You may notice stability control issues with a bad clock spring.
3) Bad Road Conditions
If the road conditions are too severe, your traction control system may not be able to handle it. For instance, if you live in a location with a lot of snow and ice on the ground, then the roads are going to be difficult to maintain traction on.
If the traction gets to be too difficult, then your traction control light may illuminate on the dashboard. There isn’t much you can do other than getting your vehicle to a better area with safer roads.
Consider buying winter tires if you don’t have them installed already. Winter tires are much better suited for slick road conditions than your standard all season tire. If you have the space, you can buy a second set of wheels and swap them over whenever you need to.
4) Bad Steering Rack
The steering rack is attached to your steering wheel and is an important part of the power steering system. It receives the high-pressure hydraulic fluid that is necessary for making it easy to turn the steering wheel.
Part of having good traction is having smooth steering that is easy to control. So, if you have a bad steering rack, it will be harder to steer your vehicle on a rough road. This will cause your traction control light to possibly come on.
5) Programming Issues
There may be a circumstance where the traction control system must be reprogrammed because it is having issues with its current programming. Sometimes these programming errors can happen as time goes on. Other times they are a result of a manufacturer defect or oversight.
If the traction control system ever has this problem, the traction control light will come on. Only a certified mechanic who specializes in your make and model vehicle will be able to fix the programming issues.
6) Limp Mode
When a vehicle enters limp mode, the dashboard usually lights up like a Christmas tree. One of these lights will likely be the traction control light.
Limp mode keeps the powertrain safe while still allowing the driver to “limp” his vehicle to a mechanic for a repair. This prevents the driver from being stranded and needing a tow.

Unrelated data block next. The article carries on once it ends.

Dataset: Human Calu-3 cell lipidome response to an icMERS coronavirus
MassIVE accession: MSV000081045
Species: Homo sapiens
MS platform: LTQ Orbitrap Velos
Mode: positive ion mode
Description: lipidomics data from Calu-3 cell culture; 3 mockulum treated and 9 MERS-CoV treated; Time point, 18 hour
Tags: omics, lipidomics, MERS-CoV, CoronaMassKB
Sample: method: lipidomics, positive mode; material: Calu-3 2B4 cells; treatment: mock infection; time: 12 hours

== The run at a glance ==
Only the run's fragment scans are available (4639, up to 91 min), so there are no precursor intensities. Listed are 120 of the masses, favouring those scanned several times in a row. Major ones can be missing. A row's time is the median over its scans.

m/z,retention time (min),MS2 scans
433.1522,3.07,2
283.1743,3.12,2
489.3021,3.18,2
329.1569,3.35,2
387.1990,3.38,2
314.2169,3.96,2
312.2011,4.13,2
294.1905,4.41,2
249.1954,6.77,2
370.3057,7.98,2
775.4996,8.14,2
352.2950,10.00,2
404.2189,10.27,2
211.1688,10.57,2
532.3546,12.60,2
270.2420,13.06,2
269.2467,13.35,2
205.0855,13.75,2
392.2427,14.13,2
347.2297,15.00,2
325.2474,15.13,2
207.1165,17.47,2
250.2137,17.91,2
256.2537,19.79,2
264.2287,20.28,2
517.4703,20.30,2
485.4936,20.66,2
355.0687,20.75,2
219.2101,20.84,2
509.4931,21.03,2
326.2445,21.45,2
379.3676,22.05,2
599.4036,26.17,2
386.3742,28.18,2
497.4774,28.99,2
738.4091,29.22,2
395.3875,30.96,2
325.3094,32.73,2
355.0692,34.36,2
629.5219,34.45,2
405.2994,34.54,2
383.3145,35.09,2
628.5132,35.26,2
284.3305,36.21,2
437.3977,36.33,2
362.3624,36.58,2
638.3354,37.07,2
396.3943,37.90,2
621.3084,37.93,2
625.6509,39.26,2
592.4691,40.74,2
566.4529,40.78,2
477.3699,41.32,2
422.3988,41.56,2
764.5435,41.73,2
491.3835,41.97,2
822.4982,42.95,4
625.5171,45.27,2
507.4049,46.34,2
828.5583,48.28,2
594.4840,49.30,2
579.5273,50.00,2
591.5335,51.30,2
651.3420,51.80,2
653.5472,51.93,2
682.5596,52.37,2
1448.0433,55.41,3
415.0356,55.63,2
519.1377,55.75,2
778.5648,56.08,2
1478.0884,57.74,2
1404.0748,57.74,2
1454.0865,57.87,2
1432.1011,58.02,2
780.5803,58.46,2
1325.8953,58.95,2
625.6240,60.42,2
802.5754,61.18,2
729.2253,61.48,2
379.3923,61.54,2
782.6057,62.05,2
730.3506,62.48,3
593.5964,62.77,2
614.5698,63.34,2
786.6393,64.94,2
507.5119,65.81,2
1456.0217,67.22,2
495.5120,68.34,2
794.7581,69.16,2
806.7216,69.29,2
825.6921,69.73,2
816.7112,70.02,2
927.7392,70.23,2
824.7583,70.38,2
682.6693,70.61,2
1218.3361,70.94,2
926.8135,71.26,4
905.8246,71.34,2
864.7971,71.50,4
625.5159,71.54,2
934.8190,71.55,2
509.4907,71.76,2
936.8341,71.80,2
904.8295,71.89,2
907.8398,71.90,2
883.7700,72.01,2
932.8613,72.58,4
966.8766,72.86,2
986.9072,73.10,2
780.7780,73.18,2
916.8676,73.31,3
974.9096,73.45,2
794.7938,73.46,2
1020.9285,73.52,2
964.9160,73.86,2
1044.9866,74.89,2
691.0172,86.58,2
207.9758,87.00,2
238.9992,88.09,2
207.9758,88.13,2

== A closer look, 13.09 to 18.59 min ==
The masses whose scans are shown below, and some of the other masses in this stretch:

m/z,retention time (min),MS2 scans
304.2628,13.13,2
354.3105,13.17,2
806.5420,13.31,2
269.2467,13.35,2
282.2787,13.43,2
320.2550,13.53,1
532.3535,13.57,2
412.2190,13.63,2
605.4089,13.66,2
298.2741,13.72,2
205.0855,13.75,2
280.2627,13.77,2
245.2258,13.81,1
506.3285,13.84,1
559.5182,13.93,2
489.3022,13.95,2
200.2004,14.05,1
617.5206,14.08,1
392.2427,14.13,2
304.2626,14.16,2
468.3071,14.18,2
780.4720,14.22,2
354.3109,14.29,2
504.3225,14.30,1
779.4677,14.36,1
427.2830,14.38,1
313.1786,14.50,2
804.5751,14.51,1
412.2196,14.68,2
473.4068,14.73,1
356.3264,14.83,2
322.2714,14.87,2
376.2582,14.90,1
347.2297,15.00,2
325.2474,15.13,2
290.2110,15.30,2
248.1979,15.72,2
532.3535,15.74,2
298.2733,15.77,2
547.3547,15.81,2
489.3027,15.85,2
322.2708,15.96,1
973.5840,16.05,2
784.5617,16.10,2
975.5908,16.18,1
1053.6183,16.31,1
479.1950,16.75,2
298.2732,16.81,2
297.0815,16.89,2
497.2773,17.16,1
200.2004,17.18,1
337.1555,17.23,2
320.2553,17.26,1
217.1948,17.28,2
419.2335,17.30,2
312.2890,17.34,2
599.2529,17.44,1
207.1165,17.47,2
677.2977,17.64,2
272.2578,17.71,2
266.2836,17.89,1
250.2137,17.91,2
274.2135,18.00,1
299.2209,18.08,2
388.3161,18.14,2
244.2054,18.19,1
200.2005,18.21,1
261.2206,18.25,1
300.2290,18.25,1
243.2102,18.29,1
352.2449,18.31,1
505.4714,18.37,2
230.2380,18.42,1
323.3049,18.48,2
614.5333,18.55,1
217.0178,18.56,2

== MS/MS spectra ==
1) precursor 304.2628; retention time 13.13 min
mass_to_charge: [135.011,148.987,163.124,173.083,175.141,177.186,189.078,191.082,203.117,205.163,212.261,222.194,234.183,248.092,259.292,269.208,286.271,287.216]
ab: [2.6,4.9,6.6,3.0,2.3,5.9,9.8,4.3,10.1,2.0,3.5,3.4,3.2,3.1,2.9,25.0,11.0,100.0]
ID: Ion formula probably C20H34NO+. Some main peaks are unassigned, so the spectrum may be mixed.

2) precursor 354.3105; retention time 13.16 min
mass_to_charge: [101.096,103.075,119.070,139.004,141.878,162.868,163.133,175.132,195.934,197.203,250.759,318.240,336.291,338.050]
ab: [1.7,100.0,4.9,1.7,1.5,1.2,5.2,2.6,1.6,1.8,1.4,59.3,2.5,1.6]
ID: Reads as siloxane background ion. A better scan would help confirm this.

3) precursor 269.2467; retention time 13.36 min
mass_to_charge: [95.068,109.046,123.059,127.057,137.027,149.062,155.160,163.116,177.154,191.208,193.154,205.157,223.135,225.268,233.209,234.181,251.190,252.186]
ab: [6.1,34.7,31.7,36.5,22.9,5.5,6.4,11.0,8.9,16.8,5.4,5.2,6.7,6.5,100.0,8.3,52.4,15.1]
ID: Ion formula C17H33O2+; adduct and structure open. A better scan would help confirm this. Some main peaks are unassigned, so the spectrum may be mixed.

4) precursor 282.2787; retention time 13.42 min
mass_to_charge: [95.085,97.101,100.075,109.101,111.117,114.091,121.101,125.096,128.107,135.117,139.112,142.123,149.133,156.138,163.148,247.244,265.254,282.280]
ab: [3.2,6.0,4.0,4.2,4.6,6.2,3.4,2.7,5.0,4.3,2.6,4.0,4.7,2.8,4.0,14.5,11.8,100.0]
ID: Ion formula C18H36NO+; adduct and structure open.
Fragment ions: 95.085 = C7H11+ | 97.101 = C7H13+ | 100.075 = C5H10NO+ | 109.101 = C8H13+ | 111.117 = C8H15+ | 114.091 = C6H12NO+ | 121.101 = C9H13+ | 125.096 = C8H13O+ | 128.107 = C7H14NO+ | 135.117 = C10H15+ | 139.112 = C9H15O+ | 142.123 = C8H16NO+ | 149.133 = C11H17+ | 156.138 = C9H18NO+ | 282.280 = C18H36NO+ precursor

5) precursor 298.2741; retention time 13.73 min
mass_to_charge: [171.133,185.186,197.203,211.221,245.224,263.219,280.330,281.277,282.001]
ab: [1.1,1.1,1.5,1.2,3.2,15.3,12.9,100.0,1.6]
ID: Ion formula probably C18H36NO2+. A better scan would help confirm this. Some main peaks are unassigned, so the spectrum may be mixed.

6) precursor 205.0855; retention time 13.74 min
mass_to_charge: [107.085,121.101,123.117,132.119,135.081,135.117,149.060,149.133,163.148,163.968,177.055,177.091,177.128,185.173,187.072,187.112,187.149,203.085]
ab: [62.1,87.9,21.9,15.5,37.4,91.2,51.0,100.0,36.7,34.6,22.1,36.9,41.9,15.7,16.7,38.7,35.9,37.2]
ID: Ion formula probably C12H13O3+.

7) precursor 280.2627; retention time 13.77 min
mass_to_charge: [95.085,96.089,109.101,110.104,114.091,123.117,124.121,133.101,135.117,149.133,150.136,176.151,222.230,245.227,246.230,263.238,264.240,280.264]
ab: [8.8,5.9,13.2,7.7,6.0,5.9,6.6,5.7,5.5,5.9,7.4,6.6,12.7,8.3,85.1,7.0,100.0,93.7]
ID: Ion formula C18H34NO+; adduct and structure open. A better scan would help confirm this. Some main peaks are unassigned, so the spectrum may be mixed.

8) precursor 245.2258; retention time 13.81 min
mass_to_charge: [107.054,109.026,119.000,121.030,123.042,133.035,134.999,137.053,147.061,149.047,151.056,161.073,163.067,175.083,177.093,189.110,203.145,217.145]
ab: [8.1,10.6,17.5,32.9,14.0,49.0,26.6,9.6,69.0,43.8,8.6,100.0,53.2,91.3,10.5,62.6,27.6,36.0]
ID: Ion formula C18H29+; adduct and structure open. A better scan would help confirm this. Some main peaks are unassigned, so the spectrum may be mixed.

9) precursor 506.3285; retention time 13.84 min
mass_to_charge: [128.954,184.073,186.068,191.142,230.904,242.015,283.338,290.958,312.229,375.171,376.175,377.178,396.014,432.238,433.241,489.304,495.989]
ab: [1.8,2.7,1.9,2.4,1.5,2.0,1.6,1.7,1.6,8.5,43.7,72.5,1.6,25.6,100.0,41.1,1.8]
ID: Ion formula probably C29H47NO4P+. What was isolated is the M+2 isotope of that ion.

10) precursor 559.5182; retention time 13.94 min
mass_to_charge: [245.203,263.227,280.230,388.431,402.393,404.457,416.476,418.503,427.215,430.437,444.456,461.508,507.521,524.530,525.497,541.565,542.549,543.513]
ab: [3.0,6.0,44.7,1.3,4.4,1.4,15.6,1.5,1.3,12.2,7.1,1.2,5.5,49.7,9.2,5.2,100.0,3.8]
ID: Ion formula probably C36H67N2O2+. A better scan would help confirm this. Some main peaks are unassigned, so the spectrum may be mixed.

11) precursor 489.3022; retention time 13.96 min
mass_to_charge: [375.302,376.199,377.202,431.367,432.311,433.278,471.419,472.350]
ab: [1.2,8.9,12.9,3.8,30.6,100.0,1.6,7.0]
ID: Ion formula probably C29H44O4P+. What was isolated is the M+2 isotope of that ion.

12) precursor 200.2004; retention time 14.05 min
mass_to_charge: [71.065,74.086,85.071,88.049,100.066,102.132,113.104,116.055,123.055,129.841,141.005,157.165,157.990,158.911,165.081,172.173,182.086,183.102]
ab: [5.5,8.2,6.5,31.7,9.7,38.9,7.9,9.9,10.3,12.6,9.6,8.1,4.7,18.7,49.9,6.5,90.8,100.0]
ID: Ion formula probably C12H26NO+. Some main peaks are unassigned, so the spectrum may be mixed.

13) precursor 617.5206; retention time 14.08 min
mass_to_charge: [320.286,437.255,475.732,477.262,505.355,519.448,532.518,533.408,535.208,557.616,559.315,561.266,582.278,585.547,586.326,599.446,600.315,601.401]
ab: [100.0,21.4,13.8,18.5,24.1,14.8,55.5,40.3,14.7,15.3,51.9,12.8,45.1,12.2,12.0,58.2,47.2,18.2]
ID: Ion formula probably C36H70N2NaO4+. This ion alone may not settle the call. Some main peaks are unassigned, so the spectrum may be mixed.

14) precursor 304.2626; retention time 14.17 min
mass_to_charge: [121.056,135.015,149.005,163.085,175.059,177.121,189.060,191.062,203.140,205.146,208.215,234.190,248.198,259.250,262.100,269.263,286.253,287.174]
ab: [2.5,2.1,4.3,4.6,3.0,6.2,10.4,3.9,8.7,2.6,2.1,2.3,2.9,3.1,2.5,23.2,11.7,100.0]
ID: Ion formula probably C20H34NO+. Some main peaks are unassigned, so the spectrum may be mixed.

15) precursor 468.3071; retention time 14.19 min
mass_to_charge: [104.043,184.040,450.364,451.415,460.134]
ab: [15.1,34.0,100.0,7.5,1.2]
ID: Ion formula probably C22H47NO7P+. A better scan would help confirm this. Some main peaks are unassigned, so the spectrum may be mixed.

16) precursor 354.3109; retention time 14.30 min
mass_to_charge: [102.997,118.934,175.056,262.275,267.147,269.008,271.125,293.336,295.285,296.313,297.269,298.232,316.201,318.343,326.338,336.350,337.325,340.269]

7) Manual Override
Many vehicles have a button you can press to disable the traction control or stability control systems. You may wish to disable traction control if you are stuck in deep snow or mud. In some cases, a little wheel slip may actually help free you.
Sports cars come with the ability to disable traction and stability control systems to give the driver more control over the vehicle’s handling dynamics.
Even if you disable traction control manually, it will likely turn itself back on when you restart the vehicle.
Every traction and stability control system is different. Likewise, so is the procedure to disable them. Consult your owner’s manual for your specific vehicle’s procedure.
Can You Drive With the Traction Control Light On?
If the only light illuminated on the dash is the traction control light, chances are it’s fairly safe to drive. If it’s wet or slippery outside, you’ll want to take extra care when accelerating or taking turns.
In these conditions, the vehicle may behave unpredictably. If you’re not used to the way a sliding car feels, it can be a very scary experience.
Remember, a rolling tire has more grip than a slipping tire. Accelerate, steer, and brake smoothly so you don’t upset the balance of the vehicle. Look as far down the road as you can, and look in the direction you want to go. Remember to maintain a safe following distance.